A. In terms of size TD Bank is in the top two of the “Big Five” banks that dominate the Canadian banking sector. Like many large financial institutions they are involved in almost all aspects of the financial world — from retail banking and credit cards, to corporate finance and hedge funds. They are headquartered in Toronto and their CEO is Bharat Masrani. You can read more about how they stack up against other banks on various fossil fuel projects by reading this collaborative report from our partner organizations.

Q. What has TD said about climate change?

A. TD says that “Climate change is a megatrend that has wide-ranging and long-term implications for global economies. Climate change-related risk has the potential to affect virtually every area of business in the financial services sector. But there are also opportunities to support our customers in the transition to a lower-carbon economy and to enhance the resilience of manmade structures.”

TD says that it addresses these risks via a “responsible finance” approach and that they are revising this approach in light of the Paris climate agreement: “One of our greatest opportunities to facilitate environmental progress in society is through lending and banking solutions. As a responsible bank, we need to align with commitments made by our governments to support the growth of the North American economy while also promoting the transition to a lower-carbon world…. The Paris Agreement in 2015 triggered numerous government actions aimed at driving the transition toward a lower-carbon economy while continuing to support traditional fossil fuel industries that are key to the North American economy. TD is involved with all aspects of energy supply, and in 2016 we updated TD’s Energy and Environment Position to reflect our approach to balancing economic and environmental interests within the rapidly changing energy landscape.”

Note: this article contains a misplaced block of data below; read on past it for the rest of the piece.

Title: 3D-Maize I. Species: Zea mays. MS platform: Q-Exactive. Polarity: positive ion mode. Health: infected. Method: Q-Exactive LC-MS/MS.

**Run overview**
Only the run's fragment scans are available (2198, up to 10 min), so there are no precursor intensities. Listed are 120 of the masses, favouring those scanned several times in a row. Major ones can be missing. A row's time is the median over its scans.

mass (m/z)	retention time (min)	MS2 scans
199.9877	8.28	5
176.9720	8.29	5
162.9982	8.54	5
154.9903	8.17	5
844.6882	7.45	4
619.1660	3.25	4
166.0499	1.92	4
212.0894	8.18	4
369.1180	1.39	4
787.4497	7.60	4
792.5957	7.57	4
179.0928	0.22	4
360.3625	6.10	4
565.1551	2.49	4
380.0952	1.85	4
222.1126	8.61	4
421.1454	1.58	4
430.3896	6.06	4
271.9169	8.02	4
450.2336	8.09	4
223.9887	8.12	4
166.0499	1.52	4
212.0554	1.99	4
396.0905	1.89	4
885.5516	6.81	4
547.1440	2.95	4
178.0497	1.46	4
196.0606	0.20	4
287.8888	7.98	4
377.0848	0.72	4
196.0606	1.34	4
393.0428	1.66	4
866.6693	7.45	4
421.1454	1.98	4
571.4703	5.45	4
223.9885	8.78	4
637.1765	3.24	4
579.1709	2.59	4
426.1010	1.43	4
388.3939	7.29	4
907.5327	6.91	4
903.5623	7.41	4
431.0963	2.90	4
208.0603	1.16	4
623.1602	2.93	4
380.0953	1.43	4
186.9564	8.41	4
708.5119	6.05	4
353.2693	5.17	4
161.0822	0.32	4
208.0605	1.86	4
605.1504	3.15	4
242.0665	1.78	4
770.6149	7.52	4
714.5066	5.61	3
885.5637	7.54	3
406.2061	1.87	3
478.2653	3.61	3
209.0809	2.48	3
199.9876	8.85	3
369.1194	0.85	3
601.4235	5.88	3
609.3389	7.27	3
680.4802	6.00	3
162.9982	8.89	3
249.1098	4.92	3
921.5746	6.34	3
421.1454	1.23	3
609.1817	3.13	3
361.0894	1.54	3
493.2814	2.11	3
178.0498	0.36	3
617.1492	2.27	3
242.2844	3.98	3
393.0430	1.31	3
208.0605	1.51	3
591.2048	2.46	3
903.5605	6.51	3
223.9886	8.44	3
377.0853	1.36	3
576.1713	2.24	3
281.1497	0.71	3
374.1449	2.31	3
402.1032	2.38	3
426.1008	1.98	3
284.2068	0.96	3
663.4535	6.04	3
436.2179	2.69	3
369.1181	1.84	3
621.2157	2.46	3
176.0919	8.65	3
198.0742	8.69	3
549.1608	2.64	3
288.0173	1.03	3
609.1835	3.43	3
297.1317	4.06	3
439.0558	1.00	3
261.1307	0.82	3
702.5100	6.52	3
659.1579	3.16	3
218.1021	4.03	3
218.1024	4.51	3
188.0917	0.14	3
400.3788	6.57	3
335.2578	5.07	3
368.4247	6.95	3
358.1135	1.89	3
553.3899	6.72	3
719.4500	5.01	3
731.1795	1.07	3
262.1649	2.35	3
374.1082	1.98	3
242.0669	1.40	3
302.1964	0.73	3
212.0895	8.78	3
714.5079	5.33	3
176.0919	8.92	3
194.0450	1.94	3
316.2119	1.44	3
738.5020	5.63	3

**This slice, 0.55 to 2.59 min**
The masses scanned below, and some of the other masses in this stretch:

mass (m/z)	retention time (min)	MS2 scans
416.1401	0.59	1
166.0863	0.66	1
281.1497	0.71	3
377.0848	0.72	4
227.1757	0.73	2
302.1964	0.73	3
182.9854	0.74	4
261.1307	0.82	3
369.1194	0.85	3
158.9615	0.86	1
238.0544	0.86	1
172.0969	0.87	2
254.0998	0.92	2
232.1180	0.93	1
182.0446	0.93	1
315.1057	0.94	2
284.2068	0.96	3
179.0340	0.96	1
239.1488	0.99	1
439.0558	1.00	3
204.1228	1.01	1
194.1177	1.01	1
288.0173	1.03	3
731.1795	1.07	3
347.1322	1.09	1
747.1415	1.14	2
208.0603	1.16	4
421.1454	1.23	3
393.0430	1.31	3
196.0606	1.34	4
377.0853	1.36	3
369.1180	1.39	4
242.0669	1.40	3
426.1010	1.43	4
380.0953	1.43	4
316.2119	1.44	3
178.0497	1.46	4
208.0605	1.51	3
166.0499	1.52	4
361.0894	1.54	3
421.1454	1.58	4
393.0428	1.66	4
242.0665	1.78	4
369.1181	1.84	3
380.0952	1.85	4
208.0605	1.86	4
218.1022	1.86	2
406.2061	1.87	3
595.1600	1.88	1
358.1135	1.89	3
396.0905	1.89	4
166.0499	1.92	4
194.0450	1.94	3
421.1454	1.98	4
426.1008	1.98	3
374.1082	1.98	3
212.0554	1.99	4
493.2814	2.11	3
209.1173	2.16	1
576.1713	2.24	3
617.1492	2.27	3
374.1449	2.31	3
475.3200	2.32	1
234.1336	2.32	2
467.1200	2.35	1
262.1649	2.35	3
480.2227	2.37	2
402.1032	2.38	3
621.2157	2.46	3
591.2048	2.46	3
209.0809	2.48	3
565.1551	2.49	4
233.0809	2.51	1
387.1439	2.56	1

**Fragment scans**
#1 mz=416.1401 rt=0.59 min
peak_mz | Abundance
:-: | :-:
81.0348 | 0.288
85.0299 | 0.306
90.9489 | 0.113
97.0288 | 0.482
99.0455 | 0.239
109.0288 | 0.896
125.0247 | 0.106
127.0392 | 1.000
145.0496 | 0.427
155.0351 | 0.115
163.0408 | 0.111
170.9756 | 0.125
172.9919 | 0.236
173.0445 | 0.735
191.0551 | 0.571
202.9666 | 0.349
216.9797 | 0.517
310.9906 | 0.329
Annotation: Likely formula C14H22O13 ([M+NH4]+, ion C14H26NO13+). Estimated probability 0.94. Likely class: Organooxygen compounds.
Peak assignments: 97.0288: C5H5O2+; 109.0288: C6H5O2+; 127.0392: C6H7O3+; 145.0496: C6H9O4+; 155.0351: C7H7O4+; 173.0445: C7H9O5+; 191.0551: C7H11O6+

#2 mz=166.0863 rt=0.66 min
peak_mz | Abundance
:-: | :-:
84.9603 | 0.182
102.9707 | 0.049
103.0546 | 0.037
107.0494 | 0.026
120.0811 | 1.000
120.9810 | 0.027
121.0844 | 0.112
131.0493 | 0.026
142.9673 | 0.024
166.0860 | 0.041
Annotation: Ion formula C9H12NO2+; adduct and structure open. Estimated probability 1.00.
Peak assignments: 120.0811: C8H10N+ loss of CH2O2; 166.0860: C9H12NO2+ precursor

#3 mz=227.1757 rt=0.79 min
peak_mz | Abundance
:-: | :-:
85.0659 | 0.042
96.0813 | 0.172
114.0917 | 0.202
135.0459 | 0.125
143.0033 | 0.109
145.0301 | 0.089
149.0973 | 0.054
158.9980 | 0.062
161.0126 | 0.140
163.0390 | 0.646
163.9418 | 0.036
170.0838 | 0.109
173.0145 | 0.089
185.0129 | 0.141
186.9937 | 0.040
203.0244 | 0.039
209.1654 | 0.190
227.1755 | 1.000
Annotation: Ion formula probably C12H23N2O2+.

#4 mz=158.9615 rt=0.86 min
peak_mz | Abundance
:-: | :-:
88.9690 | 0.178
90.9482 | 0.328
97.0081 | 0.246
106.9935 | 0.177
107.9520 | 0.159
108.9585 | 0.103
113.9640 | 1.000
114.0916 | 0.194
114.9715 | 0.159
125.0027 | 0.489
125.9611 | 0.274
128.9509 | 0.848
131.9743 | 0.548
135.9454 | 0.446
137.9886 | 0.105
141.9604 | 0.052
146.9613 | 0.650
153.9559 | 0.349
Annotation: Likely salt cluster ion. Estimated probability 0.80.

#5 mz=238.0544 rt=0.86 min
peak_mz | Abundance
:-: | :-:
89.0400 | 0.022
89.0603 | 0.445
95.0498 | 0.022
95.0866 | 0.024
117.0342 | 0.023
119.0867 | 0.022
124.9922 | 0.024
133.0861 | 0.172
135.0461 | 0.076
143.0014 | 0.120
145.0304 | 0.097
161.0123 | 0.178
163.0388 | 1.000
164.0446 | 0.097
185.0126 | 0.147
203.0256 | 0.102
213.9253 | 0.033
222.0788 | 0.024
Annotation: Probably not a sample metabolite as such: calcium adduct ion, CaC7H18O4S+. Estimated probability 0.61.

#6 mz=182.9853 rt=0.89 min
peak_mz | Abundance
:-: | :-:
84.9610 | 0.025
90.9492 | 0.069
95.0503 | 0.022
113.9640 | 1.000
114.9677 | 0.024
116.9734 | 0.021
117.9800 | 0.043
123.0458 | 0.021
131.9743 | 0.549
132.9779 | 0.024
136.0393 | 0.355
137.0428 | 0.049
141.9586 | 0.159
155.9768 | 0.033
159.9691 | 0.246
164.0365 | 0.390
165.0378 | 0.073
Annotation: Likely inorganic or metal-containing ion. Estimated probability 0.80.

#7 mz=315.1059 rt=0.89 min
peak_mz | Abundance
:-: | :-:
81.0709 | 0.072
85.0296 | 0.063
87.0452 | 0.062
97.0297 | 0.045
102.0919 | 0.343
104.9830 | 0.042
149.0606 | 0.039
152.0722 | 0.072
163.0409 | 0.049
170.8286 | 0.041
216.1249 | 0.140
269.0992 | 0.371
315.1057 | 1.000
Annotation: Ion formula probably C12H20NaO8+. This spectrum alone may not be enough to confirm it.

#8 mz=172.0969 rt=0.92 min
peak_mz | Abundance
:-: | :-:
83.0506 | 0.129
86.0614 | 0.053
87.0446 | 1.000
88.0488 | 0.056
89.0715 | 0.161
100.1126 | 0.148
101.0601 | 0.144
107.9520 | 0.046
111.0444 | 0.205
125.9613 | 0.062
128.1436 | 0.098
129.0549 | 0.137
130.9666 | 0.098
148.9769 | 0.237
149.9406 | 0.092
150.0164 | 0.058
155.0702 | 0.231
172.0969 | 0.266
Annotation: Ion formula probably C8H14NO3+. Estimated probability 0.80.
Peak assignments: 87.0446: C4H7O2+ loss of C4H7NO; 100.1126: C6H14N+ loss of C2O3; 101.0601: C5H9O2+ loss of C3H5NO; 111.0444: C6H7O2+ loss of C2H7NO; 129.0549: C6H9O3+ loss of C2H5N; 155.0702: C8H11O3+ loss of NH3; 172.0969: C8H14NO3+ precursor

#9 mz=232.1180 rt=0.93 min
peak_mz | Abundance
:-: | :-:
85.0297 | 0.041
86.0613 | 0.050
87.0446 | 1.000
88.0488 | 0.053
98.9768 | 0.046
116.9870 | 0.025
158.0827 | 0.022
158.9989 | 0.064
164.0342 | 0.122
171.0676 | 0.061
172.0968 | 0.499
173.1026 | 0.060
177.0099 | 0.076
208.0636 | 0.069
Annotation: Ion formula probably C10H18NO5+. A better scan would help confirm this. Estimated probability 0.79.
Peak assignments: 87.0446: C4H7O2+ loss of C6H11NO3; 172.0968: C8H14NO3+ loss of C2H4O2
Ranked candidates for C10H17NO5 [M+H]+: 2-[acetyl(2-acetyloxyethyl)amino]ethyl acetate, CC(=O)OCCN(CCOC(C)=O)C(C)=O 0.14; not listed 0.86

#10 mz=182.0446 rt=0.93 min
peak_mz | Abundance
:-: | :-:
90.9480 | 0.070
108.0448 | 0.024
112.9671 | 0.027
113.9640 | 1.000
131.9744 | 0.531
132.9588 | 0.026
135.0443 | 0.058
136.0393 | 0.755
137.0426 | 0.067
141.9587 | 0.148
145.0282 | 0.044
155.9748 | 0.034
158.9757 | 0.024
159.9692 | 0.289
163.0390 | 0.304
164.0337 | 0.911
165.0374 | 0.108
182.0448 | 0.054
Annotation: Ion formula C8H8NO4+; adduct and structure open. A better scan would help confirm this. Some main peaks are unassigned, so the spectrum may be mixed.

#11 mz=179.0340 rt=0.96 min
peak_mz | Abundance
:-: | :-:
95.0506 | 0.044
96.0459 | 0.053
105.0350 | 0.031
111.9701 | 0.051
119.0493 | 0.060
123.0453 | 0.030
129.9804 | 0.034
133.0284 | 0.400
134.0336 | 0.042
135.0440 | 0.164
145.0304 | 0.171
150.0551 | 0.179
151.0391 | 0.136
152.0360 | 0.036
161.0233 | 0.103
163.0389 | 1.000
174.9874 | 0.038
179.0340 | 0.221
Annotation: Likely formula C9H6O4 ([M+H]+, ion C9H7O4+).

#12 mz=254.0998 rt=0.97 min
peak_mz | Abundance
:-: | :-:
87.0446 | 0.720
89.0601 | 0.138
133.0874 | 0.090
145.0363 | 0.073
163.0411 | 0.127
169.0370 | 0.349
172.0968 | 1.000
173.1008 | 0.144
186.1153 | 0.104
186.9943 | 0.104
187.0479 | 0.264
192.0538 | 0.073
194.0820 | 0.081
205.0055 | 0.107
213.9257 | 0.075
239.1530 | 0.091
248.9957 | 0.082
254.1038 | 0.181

Investing in the expansion of tar sands production, or the pipelines that facilitate this expansion, is clearly inconsistent with a rapid decarbonization of the economy. That is why we are asking TD to follow the lead of ING and step away from pipeline projects for good.

Q. What has TD said about human rights?

A. TD is a signatory to the Equator Principles and the UN Principles for Responsible Investment, which require companies to conduct human rights due diligence prior to entering into businesses, especially with regard to Indigenous People. TD also claims to “promote Indigenous rights and support the principle of free, prior and informed consent (FPIC), with our commitment reflected in TD’s Environmental Policy and Environmental Management System.”

The proposed tar sands pipelines do not have the permission of many Indigenous communities and First Nations along the pipeline routes and/or directly affected by the pipelines. Over 120 First Nations across Canada and the U.S. have signed the Treaty Alliance Against Tar Sands Expansion. 130 First Nations and their allies have signed the Save the Fraser Declaration to specifically oppose Kinder Morgan’s Trans Mountain Expansion Project which is also currently the subject of 11 legal challenges from First Nations alleging infringements of their rights.

Which is all the more reason TD shouldn’t be anywhere near these pipeline companies or the proposed pipeline infrastructure finances.

Q. Any other TD policies I should know about?

TD says that its “environmental responsibilities stretch beyond our own business operation and extend to the activities that we finance through both lending and investing.” It also states that its Environmental and Social Credit Risk Management Procedures include “assessment of TD’s clients’ policies, procedures, and performance on material environmental and related social issues, such as air, land, and water risk, climate risk, biodiversity, stakeholder engagement, and free prior and informed consent (FPIC) of Aboriginal peoples.”

Yet despite these commendable commitments TD decided to finance pipelines that threaten to pollute water, harm wildlife, destabilize the climate, and violate Indigenous rights. For a bank that presents itself as green, it seems to be doing an awful lot of greenwash.

TD has publicly committed to “not lend money for transactions that would involve activities within World Heritage sites,” even as it provide hundreds of millions to Kinder Morgan to build a pipeline that would pass through Jasper National Park, a UNESCO World Heritage Site, threatening it with devastating spills (Kinder Morgan’s existing pipeline in Jasper has already spilled a six times).

 

The information on this page is not financial advice, investment advice, or trading advice.